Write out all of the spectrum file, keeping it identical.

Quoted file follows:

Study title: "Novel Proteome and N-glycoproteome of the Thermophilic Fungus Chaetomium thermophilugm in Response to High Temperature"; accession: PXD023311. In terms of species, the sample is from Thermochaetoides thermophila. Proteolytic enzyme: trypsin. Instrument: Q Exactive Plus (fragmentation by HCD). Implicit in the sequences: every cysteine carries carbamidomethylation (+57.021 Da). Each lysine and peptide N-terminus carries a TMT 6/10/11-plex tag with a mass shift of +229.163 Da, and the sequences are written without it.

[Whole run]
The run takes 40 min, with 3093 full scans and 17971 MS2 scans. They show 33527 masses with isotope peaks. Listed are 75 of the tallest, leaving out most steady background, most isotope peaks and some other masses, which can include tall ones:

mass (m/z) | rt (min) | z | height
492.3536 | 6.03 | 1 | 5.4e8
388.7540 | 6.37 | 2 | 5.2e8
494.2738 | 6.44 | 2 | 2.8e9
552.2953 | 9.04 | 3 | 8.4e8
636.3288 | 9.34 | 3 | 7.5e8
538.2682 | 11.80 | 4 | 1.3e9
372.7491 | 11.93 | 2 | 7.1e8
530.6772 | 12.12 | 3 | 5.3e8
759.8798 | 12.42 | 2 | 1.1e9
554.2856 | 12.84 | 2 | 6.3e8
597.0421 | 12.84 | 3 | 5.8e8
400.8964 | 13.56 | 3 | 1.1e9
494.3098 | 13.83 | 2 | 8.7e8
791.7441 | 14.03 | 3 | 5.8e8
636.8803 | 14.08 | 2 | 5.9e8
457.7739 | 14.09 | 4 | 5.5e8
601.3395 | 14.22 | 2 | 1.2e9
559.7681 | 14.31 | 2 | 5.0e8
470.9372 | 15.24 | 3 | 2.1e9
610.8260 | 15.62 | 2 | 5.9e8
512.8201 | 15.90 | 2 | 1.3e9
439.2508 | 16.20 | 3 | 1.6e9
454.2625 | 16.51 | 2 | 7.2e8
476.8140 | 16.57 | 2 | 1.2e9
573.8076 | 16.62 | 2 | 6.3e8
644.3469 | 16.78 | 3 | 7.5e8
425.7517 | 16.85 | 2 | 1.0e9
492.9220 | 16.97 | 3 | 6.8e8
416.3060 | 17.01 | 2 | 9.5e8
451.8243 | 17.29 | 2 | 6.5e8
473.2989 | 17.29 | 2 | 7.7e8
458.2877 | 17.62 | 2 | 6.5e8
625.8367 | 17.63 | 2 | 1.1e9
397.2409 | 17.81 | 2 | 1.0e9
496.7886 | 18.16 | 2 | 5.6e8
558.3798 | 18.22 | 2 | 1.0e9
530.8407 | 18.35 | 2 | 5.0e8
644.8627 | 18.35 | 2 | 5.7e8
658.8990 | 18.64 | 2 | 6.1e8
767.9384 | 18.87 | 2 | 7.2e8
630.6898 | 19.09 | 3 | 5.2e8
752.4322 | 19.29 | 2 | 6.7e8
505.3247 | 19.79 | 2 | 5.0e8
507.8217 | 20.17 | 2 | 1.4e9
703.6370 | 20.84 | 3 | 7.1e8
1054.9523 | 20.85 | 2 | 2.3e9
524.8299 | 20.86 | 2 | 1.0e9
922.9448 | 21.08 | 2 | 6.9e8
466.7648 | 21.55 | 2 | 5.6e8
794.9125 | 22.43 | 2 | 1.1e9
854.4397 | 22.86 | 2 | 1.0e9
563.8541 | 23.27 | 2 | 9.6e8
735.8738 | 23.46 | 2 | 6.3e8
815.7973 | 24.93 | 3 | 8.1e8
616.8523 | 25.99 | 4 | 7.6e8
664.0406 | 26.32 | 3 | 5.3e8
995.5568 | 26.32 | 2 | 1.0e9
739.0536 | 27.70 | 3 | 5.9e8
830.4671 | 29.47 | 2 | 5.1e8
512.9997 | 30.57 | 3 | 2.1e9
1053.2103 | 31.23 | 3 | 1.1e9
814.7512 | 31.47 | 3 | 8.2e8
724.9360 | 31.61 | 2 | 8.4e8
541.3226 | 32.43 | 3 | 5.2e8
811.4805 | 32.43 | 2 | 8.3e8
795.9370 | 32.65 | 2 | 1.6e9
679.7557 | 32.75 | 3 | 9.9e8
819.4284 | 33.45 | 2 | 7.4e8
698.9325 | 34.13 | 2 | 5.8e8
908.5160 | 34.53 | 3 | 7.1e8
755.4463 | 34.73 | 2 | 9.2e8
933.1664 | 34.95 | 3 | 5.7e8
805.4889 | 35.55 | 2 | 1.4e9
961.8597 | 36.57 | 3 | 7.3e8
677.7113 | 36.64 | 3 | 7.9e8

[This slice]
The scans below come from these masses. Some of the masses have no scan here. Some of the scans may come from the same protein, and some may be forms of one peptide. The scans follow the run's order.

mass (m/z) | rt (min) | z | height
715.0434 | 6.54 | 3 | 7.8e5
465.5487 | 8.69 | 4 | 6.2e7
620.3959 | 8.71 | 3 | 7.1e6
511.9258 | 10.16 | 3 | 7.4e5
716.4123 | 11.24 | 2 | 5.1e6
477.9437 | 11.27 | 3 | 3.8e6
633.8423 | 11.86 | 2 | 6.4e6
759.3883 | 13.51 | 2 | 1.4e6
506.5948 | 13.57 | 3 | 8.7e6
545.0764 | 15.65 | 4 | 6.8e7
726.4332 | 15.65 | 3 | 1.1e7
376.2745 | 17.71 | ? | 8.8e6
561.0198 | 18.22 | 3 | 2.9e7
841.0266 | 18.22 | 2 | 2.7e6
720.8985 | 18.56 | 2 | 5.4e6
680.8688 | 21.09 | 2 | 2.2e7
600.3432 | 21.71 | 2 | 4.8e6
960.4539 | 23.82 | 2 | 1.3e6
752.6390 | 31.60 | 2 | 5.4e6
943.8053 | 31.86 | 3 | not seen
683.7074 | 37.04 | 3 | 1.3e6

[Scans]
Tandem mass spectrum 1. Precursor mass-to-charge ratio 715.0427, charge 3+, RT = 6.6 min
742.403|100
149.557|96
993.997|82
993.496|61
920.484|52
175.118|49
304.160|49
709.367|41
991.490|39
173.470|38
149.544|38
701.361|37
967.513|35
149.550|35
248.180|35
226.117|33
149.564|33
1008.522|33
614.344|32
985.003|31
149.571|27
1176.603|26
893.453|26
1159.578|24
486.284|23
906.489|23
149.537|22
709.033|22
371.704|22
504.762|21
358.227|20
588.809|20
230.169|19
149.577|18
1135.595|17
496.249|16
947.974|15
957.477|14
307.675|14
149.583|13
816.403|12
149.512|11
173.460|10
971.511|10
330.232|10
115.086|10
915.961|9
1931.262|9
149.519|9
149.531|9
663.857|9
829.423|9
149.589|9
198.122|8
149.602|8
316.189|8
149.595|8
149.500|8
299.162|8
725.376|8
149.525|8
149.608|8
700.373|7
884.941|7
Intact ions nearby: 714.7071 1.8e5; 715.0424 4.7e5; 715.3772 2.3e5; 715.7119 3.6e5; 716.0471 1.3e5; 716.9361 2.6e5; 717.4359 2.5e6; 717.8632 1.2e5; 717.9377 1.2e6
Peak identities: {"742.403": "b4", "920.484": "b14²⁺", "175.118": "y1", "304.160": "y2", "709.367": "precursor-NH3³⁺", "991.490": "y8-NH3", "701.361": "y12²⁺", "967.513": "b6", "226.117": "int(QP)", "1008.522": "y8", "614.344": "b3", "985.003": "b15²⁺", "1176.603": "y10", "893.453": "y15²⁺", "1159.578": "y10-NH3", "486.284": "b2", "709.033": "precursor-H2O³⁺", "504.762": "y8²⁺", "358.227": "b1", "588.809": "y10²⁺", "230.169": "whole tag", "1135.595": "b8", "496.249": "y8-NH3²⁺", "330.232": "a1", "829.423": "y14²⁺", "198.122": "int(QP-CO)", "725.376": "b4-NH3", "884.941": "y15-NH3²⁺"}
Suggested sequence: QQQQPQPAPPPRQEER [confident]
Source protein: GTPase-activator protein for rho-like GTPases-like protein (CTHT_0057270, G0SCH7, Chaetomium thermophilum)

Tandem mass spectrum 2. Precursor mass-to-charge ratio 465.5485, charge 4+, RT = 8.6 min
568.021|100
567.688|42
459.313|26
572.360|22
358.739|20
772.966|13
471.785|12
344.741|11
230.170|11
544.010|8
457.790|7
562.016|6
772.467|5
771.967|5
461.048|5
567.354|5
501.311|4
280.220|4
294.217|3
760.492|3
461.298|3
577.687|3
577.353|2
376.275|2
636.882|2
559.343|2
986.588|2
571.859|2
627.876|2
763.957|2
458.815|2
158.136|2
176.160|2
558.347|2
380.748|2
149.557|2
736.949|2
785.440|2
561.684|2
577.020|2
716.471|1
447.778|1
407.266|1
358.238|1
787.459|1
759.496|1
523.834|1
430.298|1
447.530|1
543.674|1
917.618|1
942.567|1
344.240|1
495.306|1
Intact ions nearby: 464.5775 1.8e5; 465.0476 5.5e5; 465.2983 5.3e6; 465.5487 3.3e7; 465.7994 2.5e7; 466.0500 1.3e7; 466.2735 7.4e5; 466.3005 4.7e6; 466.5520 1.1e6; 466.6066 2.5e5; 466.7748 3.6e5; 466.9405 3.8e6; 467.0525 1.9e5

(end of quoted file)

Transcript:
Study title: "Novel Proteome and N-glycoproteome of the Thermophilic Fungus Chaetomium thermophilugm in Response to High Temperature"; accession: PXD023311. In terms of species, the sample is from Thermochaetoides thermophila. Proteolytic enzyme: trypsin. Instrument: Q Exactive Plus (fragmentation by HCD). Implicit in the sequences: every cysteine carries carbamidomethylation (+57.021 Da). Each lysine and peptide N-terminus carries a TMT 6/10/11-plex tag with a mass shift of +229.163 Da, and the sequences are written without it.

[Whole run]
The run takes 40 min, with 3093 full scans and 17971 MS2 scans. They show 33527 masses with isotope peaks. Listed are 75 of the tallest, leaving out most steady background, most isotope peaks and some other masses, which can include tall ones:

mass (m/z) | rt (min) | z | height
492.3536 | 6.03 | 1 | 5.4e8
388.7540 | 6.37 | 2 | 5.2e8
494.2738 | 6.44 | 2 | 2.8e9
552.2953 | 9.04 | 3 | 8.4e8
636.3288 | 9.34 | 3 | 7.5e8
538.2682 | 11.80 | 4 | 1.3e9
372.7491 | 11.93 | 2 | 7.1e8
530.6772 | 12.12 | 3 | 5.3e8
759.8798 | 12.42 | 2 | 1.1e9
554.2856 | 12.84 | 2 | 6.3e8
597.0421 | 12.84 | 3 | 5.8e8
400.8964 | 13.56 | 3 | 1.1e9
494.3098 | 13.83 | 2 | 8.7e8
791.7441 | 14.03 | 3 | 5.8e8
636.8803 | 14.08 | 2 | 5.9e8
457.7739 | 14.09 | 4 | 5.5e8
601.3395 | 14.22 | 2 | 1.2e9
559.7681 | 14.31 | 2 | 5.0e8
470.9372 | 15.24 | 3 | 2.1e9
610.8260 | 15.62 | 2 | 5.9e8
512.8201 | 15.90 | 2 | 1.3e9
439.2508 | 16.20 | 3 | 1.6e9
454.2625 | 16.51 | 2 | 7.2e8
476.8140 | 16.57 | 2 | 1.2e9
573.8076 | 16.62 | 2 | 6.3e8
644.3469 | 16.78 | 3 | 7.5e8
425.7517 | 16.85 | 2 | 1.0e9
492.9220 | 16.97 | 3 | 6.8e8
416.3060 | 17.01 | 2 | 9.5e8
451.8243 | 17.29 | 2 | 6.5e8
473.2989 | 17.29 | 2 | 7.7e8
458.2877 | 17.62 | 2 | 6.5e8
625.8367 | 17.63 | 2 | 1.1e9
397.2409 | 17.81 | 2 | 1.0e9
496.7886 | 18.16 | 2 | 5.6e8
558.3798 | 18.22 | 2 | 1.0e9
530.8407 | 18.35 | 2 | 5.0e8
644.8627 | 18.35 | 2 | 5.7e8
658.8990 | 18.64 | 2 | 6.1e8
767.9384 | 18.87 | 2 | 7.2e8
630.6898 | 19.09 | 3 | 5.2e8
752.4322 | 19.29 | 2 | 6.7e8
505.3247 | 19.79 | 2 | 5.0e8
507.8217 | 20.17 | 2 | 1.4e9
703.6370 | 20.84 | 3 | 7.1e8
1054.9523 | 20.85 | 2 | 2.3e9
524.8299 | 20.86 | 2 | 1.0e9
922.9448 | 21.08 | 2 | 6.9e8
466.7648 | 21.55 | 2 | 5.6e8
794.9125 | 22.43 | 2 | 1.1e9
854.4397 | 22.86 | 2 | 1.0e9
563.8541 | 23.27 | 2 | 9.6e8
735.8738 | 23.46 | 2 | 6.3e8
815.7973 | 24.93 | 3 | 8.1e8
616.8523 | 25.99 | 4 | 7.6e8
664.0406 | 26.32 | 3 | 5.3e8
995.5568 | 26.32 | 2 | 1.0e9
739.0536 | 27.70 | 3 | 5.9e8
830.4671 | 29.47 | 2 | 5.1e8
512.9997 | 30.57 | 3 | 2.1e9
1053.2103 | 31.23 | 3 | 1.1e9
814.7512 | 31.47 | 3 | 8.2e8
724.9360 | 31.61 | 2 | 8.4e8
541.3226 | 32.43 | 3 | 5.2e8
811.4805 | 32.43 | 2 | 8.3e8
795.9370 | 32.65 | 2 | 1.6e9
679.7557 | 32.75 | 3 | 9.9e8
819.4284 | 33.45 | 2 | 7.4e8
698.9325 | 34.13 | 2 | 5.8e8
908.5160 | 34.53 | 3 | 7.1e8
755.4463 | 34.73 | 2 | 9.2e8
933.1664 | 34.95 | 3 | 5.7e8
805.4889 | 35.55 | 2 | 1.4e9
961.8597 | 36.57 | 3 | 7.3e8
677.7113 | 36.64 | 3 | 7.9e8

[This slice]
The scans below come from these masses. Some of the masses have no scan here. Some of the scans may come from the same protein, and some may be forms of one peptide. The scans follow the run's order.

mass (m/z) | rt (min) | z | height
715.0434 | 6.54 | 3 | 7.8e5
465.5487 | 8.69 | 4 | 6.2e7
620.3959 | 8.71 | 3 | 7.1e6
511.9258 | 10.16 | 3 | 7.4e5
716.4123 | 11.24 | 2 | 5.1e6
477.9437 | 11.27 | 3 | 3.8e6
633.8423 | 11.86 | 2 | 6.4e6
759.3883 | 13.51 | 2 | 1.4e6
506.5948 | 13.57 | 3 | 8.7e6
545.0764 | 15.65 | 4 | 6.8e7
726.4332 | 15.65 | 3 | 1.1e7
376.2745 | 17.71 | ? | 8.8e6
561.0198 | 18.22 | 3 | 2.9e7
841.0266 | 18.22 | 2 | 2.7e6
720.8985 | 18.56 | 2 | 5.4e6
680.8688 | 21.09 | 2 | 2.2e7
600.3432 | 21.71 | 2 | 4.8e6
960.4539 | 23.82 | 2 | 1.3e6
752.6390 | 31.60 | 2 | 5.4e6
943.8053 | 31.86 | 3 | not seen
683.7074 | 37.04 | 3 | 1.3e6

[Scans]
Tandem mass spectrum 1. Precursor mass-to-charge ratio 715.0427, charge 3+, RT = 6.6 min
742.403|100
149.557|96
993.997|82
993.496|61
920.484|52
175.118|49
304.160|49
709.367|41
991.490|39
173.470|38
149.544|38
701.361|37
967.513|35
149.550|35
248.180|35
226.117|33
149.564|33
1008.522|33
614.344|32
985.003|31
149.571|27
1176.603|26
893.453|26
1159.578|24
486.284|23
906.489|23
149.537|22
709.033|22
371.704|22
504.762|21
358.227|20
588.809|20
230.169|19
149.577|18
1135.595|17
496.249|16
947.974|15
957.477|14
307.675|14
149.583|13
816.403|12
149.512|11
173.460|10
971.511|10
330.232|10
115.086|10
915.961|9
1931.262|9
149.519|9
149.531|9
663.857|9
829.423|9
149.589|9
198.122|8
149.602|8
316.189|8
149.595|8
149.500|8
299.162|8
725.376|8
149.525|8
149.608|8
700.373|7
884.941|7
Intact ions nearby: 714.7071 1.8e5; 715.0424 4.7e5; 715.3772 2.3e5; 715.7119 3.6e5; 716.0471 1.3e5; 716.9361 2.6e5; 717.4359 2.5e6; 717.8632 1.2e5; 717.9377 1.2e6
Peak identities: {"742.403": "b4", "920.484": "b14²⁺", "175.118": "y1", "304.160": "y2", "709.367": "precursor-NH3³⁺", "991.490": "y8-NH3", "701.361": "y12²⁺", "967.513": "b6", "226.117": "int(QP)", "1008.522": "y8", "614.344": "b3", "985.003": "b15²⁺", "1176.603": "y10", "893.453": "y15²⁺", "1159.578": "y10-NH3", "486.284": "b2", "709.033": "precursor-H2O³⁺", "504.762": "y8²⁺", "358.227": "b1", "588.809": "y10²⁺", "230.169": "whole tag", "1135.595": "b8", "496.249": "y8-NH3²⁺", "330.232": "a1", "829.423": "y14²⁺", "198.122": "int(QP-CO)", "725.376": "b4-NH3", "884.941": "y15-NH3²⁺"}
Suggested sequence: QQQQPQPAPPPRQEER [confident]
Source protein: GTPase-activator protein for rho-like GTPases-like protein (CTHT_0057270, G0SCH7, Chaetomium thermophilum)

Tandem mass spectrum 2. Precursor mass-to-charge ratio 465.5485, charge 4+, RT = 8.6 min
568.021|100
567.688|42
459.313|26
572.360|22
358.739|20
772.966|13
471.785|12
344.741|11
230.170|11
544.010|8
457.790|7
562.016|6
772.467|5
771.967|5
461.048|5
567.354|5
501.311|4
280.220|4
294.217|3
760.492|3
461.298|3
577.687|3
577.353|2
376.275|2
636.882|2
559.343|2
986.588|2
571.859|2
627.876|2
763.957|2
458.815|2
158.136|2
176.160|2
558.347|2
380.748|2
149.557|2
736.949|2
785.440|2
561.684|2
577.020|2
716.471|1
447.778|1
407.266|1
358.238|1
787.459|1
759.496|1
523.834|1
430.298|1
447.530|1
543.674|1
917.618|1
942.567|1
344.240|1
495.306|1
Intact ions nearby: 464.5775 1.8e5; 465.0476 5.5e5; 465.2983 5.3e6; 465.5487 3.3e7; 465.7994 2.5e7; 466.0500 1.3e7; 466.2735 7.4e5; 466.3005 4.7e6; 466.5520 1.1e6; 466.6066 2.5e5; 466.7748 3.6e5; 466.9405 3.8e6; 467.0525 1.9e5